Actually, I bought both. “The Republic of Wine” arrived first.

It reads a bit like an alcoholic version of Alice in Wonderland. The sense of humor is hit and miss but the prose is lively and playful enough to make it quite fun to read. These are just a few quotes I enjoyed from a story “embedded” in the book.

“Dear friends, dear students, when I learned that I had been engaged as a visiting professor at the Brewer’s College, this supreme honor was like a warm spring breeze in midwinter sweeping past my loyal, red-blooded heart, my green lungs and intestines, as well as my purple liver, the seat of acquiescence and accommodation. I can stand behind this sacred podium, made of pine and cypress and decorated with colorful plastic flowers, to lecture to you primarily because of its special qualities. You all know that when alcohol enters the body, most of it is broken down in the liver…”

Diamond Jin stood at the podium in the General Education Lecture Hall of Liquorland’s Brewer’s College solemnly discharging his duties. He had chosen a broad and far-reaching topic for this, his first lecture – Liquor and Society. In the tradition of brilliant, high-ranking leaders, who steer clear of specifics when they speak in public – like God looking down from on high, invoking times ancient and modern, calling forth heaven and earth, a sweeping passage through time and space – he proved his worth as visiting professor by not allowing the details of the topic to monopolize his oration. He permitted himself to soar through the sky like a heavenly steed, yet from time to time knew he must come down to earth. The rhetoric flowed from his mouth, changing course at will, yet every sentence was anchored in his topic, directly or indirectly.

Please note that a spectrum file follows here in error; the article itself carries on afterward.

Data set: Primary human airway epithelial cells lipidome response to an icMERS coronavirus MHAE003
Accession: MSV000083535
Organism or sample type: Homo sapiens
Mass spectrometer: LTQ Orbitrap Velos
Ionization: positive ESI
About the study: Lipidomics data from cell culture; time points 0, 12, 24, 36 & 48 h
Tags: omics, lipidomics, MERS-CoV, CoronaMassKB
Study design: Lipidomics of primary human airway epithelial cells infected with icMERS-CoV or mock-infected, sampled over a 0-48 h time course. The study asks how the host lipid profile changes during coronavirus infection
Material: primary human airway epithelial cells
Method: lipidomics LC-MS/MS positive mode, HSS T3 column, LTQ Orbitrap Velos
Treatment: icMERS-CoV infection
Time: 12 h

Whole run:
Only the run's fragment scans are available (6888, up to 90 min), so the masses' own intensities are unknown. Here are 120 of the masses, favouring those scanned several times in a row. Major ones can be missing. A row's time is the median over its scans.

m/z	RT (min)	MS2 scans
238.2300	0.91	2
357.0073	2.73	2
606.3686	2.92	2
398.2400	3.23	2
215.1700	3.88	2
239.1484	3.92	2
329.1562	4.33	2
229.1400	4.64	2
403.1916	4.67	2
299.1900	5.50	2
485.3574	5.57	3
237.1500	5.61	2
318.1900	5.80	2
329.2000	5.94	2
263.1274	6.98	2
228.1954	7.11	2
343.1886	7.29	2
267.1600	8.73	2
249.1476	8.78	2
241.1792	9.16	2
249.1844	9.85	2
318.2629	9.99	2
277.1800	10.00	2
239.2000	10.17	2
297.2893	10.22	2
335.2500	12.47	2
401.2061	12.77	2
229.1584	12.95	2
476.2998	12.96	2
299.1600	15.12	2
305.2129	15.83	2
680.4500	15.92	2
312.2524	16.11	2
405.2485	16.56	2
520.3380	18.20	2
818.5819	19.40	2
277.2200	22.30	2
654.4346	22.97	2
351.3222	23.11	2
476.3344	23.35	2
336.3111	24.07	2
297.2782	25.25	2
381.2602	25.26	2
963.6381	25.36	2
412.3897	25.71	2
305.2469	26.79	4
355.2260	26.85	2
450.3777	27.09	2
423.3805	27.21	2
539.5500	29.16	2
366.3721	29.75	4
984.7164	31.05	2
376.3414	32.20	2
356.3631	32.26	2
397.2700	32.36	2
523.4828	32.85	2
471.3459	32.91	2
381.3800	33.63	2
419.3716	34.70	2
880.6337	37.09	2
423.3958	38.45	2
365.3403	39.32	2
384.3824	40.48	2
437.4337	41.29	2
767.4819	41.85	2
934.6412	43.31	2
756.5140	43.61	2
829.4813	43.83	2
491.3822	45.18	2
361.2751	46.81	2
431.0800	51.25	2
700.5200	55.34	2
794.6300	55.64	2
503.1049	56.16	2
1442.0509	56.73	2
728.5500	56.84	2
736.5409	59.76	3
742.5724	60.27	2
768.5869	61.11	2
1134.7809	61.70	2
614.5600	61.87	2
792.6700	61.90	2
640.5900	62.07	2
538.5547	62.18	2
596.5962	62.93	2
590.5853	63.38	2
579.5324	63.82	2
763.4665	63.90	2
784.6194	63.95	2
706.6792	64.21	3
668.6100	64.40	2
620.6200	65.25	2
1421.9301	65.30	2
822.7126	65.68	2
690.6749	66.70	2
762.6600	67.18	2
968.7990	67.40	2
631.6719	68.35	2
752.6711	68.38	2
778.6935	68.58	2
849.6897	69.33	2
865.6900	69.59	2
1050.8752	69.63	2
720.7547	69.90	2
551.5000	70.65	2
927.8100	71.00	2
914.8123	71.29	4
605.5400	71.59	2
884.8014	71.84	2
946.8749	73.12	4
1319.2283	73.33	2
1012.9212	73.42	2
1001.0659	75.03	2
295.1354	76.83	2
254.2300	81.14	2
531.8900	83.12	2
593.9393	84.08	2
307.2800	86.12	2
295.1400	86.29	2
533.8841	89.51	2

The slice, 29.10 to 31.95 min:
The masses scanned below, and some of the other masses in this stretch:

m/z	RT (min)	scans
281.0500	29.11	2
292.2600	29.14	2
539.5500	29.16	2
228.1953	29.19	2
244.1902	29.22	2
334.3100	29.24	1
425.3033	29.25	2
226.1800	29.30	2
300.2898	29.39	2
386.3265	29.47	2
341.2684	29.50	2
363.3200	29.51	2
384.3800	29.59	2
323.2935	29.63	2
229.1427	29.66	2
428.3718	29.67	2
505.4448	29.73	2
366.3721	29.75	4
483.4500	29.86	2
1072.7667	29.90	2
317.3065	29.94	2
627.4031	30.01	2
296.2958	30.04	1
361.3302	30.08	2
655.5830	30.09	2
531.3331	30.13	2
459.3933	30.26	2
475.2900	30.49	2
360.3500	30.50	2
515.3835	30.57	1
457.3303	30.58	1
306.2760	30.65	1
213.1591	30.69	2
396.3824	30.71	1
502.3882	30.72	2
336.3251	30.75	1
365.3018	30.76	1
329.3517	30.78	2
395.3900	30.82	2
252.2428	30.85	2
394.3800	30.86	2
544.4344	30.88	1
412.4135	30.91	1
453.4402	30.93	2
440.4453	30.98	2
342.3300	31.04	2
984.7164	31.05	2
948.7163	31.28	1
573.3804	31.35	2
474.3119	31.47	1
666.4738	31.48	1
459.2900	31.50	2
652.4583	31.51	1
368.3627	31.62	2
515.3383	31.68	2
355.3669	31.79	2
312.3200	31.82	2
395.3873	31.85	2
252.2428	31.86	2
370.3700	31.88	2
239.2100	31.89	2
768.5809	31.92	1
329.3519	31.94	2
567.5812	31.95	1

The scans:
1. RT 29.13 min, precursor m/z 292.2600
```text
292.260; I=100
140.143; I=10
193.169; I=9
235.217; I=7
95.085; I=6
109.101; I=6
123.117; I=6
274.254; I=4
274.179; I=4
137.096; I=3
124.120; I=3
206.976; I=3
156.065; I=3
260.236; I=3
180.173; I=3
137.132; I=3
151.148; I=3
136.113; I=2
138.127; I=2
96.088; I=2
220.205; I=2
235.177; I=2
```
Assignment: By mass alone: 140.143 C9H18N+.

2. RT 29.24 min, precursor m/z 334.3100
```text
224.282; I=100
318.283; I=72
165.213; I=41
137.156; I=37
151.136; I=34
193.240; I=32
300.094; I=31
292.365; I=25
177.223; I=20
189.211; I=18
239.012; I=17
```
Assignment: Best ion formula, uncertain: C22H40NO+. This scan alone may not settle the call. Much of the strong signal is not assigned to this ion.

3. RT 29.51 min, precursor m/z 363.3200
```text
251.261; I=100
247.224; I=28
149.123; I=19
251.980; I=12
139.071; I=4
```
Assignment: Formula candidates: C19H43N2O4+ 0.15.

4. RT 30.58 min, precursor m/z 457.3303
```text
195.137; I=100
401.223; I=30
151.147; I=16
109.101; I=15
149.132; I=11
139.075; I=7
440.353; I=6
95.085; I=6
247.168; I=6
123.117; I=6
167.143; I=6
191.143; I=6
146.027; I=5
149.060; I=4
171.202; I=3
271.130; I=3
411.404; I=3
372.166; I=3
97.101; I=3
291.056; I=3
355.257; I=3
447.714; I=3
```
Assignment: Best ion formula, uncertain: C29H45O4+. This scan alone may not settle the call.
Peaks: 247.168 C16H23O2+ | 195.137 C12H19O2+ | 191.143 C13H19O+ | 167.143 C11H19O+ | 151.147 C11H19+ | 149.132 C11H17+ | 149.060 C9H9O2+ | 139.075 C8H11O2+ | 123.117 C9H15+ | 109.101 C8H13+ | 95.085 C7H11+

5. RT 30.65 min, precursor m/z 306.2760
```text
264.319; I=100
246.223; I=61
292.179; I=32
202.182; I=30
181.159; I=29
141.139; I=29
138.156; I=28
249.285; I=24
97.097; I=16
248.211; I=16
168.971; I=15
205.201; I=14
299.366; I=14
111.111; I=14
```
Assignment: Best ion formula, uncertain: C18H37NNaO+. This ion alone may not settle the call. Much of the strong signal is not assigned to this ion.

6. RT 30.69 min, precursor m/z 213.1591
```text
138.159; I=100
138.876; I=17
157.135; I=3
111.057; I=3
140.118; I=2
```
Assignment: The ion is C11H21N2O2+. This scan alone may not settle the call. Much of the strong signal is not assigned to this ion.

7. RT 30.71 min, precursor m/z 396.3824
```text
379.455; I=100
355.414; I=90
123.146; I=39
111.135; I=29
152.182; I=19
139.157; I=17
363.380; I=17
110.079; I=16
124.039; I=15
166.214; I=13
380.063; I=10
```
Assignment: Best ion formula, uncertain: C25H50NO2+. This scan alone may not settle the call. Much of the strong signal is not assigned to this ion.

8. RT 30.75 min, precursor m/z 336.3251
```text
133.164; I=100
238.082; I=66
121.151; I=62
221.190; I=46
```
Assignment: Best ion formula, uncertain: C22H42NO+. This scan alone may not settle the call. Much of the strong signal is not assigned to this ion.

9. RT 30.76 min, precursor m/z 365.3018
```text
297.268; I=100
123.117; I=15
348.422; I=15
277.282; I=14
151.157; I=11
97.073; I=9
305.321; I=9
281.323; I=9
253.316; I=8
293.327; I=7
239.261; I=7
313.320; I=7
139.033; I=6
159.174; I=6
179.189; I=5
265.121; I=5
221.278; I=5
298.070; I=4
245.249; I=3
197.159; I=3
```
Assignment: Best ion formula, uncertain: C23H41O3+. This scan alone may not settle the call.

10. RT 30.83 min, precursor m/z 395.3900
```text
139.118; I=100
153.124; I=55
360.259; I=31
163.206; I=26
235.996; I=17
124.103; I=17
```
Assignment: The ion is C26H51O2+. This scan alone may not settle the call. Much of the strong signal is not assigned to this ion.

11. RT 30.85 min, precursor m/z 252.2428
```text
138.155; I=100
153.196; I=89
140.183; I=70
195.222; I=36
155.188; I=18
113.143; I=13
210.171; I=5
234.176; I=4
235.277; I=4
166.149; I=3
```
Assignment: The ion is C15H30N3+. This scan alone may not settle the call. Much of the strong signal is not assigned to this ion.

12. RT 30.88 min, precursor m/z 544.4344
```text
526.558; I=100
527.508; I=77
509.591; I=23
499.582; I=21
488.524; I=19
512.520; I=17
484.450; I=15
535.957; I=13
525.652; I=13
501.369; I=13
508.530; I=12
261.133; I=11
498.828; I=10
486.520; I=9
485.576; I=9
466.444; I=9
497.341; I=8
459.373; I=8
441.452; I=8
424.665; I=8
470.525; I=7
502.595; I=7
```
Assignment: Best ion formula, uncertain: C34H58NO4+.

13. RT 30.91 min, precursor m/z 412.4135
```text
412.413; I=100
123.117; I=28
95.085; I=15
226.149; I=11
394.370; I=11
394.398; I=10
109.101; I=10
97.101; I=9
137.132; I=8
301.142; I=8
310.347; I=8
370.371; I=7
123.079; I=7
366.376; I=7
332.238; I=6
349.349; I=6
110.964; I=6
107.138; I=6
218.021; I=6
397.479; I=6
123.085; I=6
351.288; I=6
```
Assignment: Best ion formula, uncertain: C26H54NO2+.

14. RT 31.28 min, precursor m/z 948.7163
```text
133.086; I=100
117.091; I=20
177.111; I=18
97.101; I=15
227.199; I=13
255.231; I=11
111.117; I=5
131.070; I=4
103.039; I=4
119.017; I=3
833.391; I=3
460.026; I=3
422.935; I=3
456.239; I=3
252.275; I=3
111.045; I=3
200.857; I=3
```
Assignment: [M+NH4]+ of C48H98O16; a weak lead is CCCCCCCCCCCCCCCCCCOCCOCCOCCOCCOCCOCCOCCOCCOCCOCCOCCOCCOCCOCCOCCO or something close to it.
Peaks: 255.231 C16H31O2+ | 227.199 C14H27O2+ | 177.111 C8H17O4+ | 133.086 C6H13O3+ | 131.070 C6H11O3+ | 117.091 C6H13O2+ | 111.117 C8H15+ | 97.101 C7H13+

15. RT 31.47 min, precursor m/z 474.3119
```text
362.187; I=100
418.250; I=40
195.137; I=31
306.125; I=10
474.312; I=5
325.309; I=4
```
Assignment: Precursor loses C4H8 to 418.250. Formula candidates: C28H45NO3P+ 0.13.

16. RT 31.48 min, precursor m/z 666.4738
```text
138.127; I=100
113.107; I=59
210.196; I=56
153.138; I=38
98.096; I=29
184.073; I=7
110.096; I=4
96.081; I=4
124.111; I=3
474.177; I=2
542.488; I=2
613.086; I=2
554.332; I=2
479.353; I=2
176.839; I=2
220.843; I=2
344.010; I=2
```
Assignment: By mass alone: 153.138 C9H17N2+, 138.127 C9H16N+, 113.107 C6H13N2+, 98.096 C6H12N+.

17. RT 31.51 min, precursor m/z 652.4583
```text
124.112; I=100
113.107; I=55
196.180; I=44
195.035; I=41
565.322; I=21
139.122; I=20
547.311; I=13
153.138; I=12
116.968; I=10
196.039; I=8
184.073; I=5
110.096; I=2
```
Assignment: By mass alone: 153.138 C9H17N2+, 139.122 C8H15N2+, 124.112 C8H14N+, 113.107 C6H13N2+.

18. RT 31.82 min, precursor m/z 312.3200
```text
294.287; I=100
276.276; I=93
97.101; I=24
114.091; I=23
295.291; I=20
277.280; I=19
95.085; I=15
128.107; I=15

Nine hundred Liquorland college students, male and female, heads swelling, hearts and minds ready to take flight, along with their professors, instructors, teaching assistants, and college administrators, sat as one body, a galaxy of celestial small-fry gazing up at a luminous star.

[…]the lights singing, the wine surging through my veins, in the flow of time my thoughts travel upstream[…]

“Dear comrades and dear students, do not have blind faith in talent, for talent is really nothing but hard work. Of course, materialists do not categorically deny that some people are more lavishly endowed than others. But this is not an absolute determinant. I acknowledge that I possess a superior natural ability to break down alcohol, but were it not for arduous practice, attention to technique, and artistry, the splendid ability to drink as much as I want without getting drunk would have been unattainable.”

By the way, Howard Goldblatt, the translator that on the cover is called as “the foremost translator of Chinese literature in the West”, has probably butchered these books:

Goldblatt added that Mo Yan writing style is often unfamiliar with Western readers, and that publishers often demanded that he trim parts of Mo’s novels.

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